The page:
Zero Hedge Kindly Requests The Immediate Resignation Of Mary Schapiro For Gross Breach Of Professional ResponsibilitiesSubmitted by Tyler Durden on 10/04/2011 - 21:51
Ever wonder why the final SEC report on the flash crash doesn't match up to the forensic evidence found by Nanex? It seems the SEC/CFTC failed to disclose they didn't get around to interviewing the traders that actually executed the algorithm blamed for dumping 75,000 emini contracts on the market "without regard to price or time" until 2 weeks after publishing their final report on the flash crash! Apparently, they were making a lot of things up to fit a foregone conclusion. According to the media, it was Waddell & Reed who executed those trades right? Well, no. Barclays executed the contracts using their time tested algorithm called Participation. You simply can't crash a market with the Participation algorithm. This is an algorithm that in fact has sophisticated price and time components. This is an algorithm that would only sell at the offer -- and never at the bid. This was discovered and pointed out by Nanex after just one day reviewing the actual 6,438 eMini contract trades (75,000 contracts) which ZeroHedge helped obtain. But the media was happy to hang the guilt on an out of town mid-west Mutual Fund company, and besides all this stuff was getting way too complicated. After all, when it comes to such complexities, it is only economy PhDs who are fit to opine at will. Only the SEC/CFTC wasn't counting on anyone double checking their work..
At its very core, to price something complicated, you lay the most similar liquid asset you can find next to it that has a liquid price. You deconstruct the liquid one by its risk premia, and then you reconstruct the one you are trying to price by applying suitable risk premia to it. The output is fair value. All the talk of “Japanification” is just a variation on this theme at a pretty remarkable order of complexity. Call it modeling, call it storytelling, whatever: one compares an economy going through a multi-year banking crisis with one that is just a few years into a banking crisis. Compare trajectories, similarities, and differences. Then figure out what matters and what doesn’t in a macro-sense. One has either past observation to understand reality, or rely on dumb luck to understand future events.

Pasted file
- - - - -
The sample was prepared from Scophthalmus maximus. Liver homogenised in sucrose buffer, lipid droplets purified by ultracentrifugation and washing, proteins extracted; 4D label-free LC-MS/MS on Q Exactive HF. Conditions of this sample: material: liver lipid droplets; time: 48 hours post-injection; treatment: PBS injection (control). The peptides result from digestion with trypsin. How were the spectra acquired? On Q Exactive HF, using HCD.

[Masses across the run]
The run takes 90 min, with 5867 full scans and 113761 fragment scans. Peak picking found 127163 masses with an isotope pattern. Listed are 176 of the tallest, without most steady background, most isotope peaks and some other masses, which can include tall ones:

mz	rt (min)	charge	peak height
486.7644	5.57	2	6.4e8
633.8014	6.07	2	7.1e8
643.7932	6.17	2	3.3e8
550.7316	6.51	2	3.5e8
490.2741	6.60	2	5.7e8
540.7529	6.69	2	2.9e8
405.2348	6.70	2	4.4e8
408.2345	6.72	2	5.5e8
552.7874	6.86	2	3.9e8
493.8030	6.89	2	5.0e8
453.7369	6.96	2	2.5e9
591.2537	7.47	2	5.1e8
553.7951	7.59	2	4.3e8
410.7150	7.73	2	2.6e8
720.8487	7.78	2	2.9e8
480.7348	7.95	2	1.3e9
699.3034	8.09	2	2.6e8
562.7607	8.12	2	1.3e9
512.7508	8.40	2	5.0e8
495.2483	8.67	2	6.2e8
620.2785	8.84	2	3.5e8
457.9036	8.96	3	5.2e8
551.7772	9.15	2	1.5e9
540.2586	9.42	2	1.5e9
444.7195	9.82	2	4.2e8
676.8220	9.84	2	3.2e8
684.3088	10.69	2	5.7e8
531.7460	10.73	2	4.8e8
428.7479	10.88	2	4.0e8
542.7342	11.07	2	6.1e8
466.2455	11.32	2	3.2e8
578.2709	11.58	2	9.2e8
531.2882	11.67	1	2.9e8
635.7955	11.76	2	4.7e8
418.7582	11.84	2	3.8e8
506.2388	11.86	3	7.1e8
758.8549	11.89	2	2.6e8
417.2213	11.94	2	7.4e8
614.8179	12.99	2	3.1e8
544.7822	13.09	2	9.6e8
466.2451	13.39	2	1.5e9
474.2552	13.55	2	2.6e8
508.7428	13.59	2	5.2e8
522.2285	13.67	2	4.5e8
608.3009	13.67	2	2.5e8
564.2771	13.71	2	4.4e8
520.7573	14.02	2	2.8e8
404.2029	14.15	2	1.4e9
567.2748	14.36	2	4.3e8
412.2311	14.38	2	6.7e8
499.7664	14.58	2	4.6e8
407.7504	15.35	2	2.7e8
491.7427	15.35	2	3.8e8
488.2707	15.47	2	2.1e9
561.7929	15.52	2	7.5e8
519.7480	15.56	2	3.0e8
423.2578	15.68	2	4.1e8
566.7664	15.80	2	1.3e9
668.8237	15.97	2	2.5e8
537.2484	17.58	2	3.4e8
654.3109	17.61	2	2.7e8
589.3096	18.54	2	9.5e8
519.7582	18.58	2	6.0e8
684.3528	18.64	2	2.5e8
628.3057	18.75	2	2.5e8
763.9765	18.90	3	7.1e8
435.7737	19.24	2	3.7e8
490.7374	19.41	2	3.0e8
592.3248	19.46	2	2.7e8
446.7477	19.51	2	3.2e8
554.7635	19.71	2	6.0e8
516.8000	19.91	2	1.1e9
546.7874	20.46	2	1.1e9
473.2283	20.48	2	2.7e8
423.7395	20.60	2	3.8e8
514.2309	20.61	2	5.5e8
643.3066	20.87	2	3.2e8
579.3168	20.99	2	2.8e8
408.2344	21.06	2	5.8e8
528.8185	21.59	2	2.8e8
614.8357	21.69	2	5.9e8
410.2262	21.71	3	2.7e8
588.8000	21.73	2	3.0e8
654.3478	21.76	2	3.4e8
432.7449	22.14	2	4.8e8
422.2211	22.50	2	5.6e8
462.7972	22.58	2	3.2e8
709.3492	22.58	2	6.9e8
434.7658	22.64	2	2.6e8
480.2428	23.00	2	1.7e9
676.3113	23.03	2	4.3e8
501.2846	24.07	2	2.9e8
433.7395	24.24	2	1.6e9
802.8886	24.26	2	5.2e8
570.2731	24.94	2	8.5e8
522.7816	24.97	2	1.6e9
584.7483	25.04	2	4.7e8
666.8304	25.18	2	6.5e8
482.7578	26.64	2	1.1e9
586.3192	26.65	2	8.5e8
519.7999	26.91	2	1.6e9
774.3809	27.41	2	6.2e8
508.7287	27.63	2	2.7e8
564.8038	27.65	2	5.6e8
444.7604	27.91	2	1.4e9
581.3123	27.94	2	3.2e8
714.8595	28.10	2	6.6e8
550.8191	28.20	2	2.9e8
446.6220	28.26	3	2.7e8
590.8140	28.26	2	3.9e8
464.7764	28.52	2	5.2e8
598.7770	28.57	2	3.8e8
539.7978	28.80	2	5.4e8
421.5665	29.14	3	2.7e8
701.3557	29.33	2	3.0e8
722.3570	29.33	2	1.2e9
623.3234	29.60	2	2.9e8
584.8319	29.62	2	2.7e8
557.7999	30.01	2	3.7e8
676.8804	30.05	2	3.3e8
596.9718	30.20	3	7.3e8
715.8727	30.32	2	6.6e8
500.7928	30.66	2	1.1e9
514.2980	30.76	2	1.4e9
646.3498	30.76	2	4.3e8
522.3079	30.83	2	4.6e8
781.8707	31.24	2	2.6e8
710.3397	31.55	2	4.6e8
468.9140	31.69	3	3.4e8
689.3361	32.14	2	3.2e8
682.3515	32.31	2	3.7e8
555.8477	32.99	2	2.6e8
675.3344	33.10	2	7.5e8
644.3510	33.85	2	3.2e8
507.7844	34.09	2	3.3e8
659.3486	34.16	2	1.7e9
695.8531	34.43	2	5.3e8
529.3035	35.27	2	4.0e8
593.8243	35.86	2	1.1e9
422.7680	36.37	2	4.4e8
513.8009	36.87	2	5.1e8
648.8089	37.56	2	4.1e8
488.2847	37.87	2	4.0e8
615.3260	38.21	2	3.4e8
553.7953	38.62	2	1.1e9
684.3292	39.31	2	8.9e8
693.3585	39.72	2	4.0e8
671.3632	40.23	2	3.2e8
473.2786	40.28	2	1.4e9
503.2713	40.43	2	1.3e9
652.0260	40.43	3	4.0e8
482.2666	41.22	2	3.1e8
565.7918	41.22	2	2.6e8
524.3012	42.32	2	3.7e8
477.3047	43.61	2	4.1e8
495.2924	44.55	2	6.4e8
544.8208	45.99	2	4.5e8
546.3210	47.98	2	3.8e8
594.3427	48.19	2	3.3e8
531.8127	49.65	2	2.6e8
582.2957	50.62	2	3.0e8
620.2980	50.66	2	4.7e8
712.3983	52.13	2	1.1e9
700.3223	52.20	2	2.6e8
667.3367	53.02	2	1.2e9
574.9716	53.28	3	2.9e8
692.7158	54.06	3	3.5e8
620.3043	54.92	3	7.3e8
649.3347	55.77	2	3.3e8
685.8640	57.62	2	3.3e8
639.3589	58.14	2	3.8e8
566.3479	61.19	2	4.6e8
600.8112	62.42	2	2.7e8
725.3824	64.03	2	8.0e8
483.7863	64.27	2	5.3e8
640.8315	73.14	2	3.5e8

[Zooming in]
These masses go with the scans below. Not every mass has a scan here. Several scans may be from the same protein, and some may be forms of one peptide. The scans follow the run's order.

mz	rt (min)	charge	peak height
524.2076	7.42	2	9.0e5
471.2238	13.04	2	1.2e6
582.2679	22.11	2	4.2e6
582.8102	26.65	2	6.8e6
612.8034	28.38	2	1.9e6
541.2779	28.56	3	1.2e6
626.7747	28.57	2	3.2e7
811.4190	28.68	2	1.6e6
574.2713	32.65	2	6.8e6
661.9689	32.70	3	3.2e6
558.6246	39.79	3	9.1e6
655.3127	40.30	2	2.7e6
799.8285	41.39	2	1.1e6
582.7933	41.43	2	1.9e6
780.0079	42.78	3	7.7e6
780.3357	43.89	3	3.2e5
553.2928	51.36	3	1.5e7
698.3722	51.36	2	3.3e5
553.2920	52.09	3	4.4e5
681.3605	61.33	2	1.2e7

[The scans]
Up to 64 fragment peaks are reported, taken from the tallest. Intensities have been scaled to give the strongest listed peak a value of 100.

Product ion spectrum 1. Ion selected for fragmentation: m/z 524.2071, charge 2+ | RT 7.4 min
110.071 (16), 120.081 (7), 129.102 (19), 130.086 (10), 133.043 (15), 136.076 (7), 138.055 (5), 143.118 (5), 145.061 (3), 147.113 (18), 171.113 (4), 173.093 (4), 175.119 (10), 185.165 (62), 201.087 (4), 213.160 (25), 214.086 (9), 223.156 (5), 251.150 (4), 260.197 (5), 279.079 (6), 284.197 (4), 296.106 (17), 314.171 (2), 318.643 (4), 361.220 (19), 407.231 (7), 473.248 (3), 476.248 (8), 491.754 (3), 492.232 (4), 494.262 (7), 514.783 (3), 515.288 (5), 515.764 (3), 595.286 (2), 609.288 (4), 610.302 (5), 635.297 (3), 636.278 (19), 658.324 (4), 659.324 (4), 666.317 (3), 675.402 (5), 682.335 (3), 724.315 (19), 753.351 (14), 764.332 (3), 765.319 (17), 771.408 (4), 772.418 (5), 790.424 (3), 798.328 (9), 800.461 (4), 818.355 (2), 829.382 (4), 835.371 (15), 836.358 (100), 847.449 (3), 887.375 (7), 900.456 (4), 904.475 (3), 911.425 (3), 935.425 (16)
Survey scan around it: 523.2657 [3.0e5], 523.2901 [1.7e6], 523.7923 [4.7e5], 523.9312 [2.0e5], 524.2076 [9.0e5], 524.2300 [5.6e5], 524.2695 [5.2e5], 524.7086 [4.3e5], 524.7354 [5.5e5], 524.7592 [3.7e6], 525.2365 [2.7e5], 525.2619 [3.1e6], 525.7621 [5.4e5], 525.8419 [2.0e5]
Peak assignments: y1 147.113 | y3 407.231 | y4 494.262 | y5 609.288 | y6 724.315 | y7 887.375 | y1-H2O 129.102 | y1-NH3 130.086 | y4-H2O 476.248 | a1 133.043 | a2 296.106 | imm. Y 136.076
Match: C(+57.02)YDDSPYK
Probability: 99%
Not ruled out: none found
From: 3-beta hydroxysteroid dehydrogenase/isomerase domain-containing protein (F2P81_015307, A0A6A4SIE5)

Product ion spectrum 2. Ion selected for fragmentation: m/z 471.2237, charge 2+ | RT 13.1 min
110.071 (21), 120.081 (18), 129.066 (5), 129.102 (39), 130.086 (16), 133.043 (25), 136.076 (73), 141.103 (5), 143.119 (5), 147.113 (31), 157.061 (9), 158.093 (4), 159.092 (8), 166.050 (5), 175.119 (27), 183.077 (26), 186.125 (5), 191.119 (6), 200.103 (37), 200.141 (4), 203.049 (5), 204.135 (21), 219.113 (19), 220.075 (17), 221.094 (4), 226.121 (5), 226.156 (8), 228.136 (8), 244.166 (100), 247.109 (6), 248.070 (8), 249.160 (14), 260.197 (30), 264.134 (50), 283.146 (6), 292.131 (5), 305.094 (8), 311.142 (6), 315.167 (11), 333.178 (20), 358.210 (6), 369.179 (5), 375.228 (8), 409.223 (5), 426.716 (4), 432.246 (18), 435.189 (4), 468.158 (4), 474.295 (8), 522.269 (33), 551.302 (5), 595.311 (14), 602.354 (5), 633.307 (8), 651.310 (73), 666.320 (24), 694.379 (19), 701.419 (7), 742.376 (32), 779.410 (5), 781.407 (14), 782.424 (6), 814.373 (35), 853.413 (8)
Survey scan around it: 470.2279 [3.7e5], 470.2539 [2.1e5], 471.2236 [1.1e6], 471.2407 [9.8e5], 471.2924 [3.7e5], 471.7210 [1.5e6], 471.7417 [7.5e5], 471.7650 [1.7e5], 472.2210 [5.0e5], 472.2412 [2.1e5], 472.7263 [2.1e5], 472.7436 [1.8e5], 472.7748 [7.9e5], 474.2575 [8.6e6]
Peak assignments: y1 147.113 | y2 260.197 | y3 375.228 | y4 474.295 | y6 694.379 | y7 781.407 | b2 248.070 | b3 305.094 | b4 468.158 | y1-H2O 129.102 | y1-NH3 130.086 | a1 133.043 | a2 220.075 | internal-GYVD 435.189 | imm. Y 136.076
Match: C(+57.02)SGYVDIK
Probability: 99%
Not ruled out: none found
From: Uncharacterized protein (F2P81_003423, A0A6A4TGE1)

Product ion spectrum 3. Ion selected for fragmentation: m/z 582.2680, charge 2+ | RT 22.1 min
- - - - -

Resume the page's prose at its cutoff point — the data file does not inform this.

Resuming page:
Anyone tearing their hair out trying to answer how it is that this great Keynesian experiment of a nation managed to sneek by with so little new incremental debt over the past month can now relax. As Zero Hedge reported yesterday, the US closed out Fiscal 2010-2011 with a $95 billion surge in debt in one day brining the total to just under $14.8 trillion. That, however was not nearly enough to settle all outstanding debt, and on the first day of the next fiscal year, Timmy G added another $47 billion in debt, to have a closing balance of $14.837 trillion on the first day of the 2011-2012 fiscal year. In other words, in just the past two work days, America has technically settled a whopping $142 billion in debt. There was a time when a year was needed to issue this much debt. Then, a month. Now, we are officialy down to two days. What is ironic is that the recently expanded debt ceiling of $15.194 trillion has just $400 billion of additional dry powder. At this rate, it won't last the US until the end of the calendar year.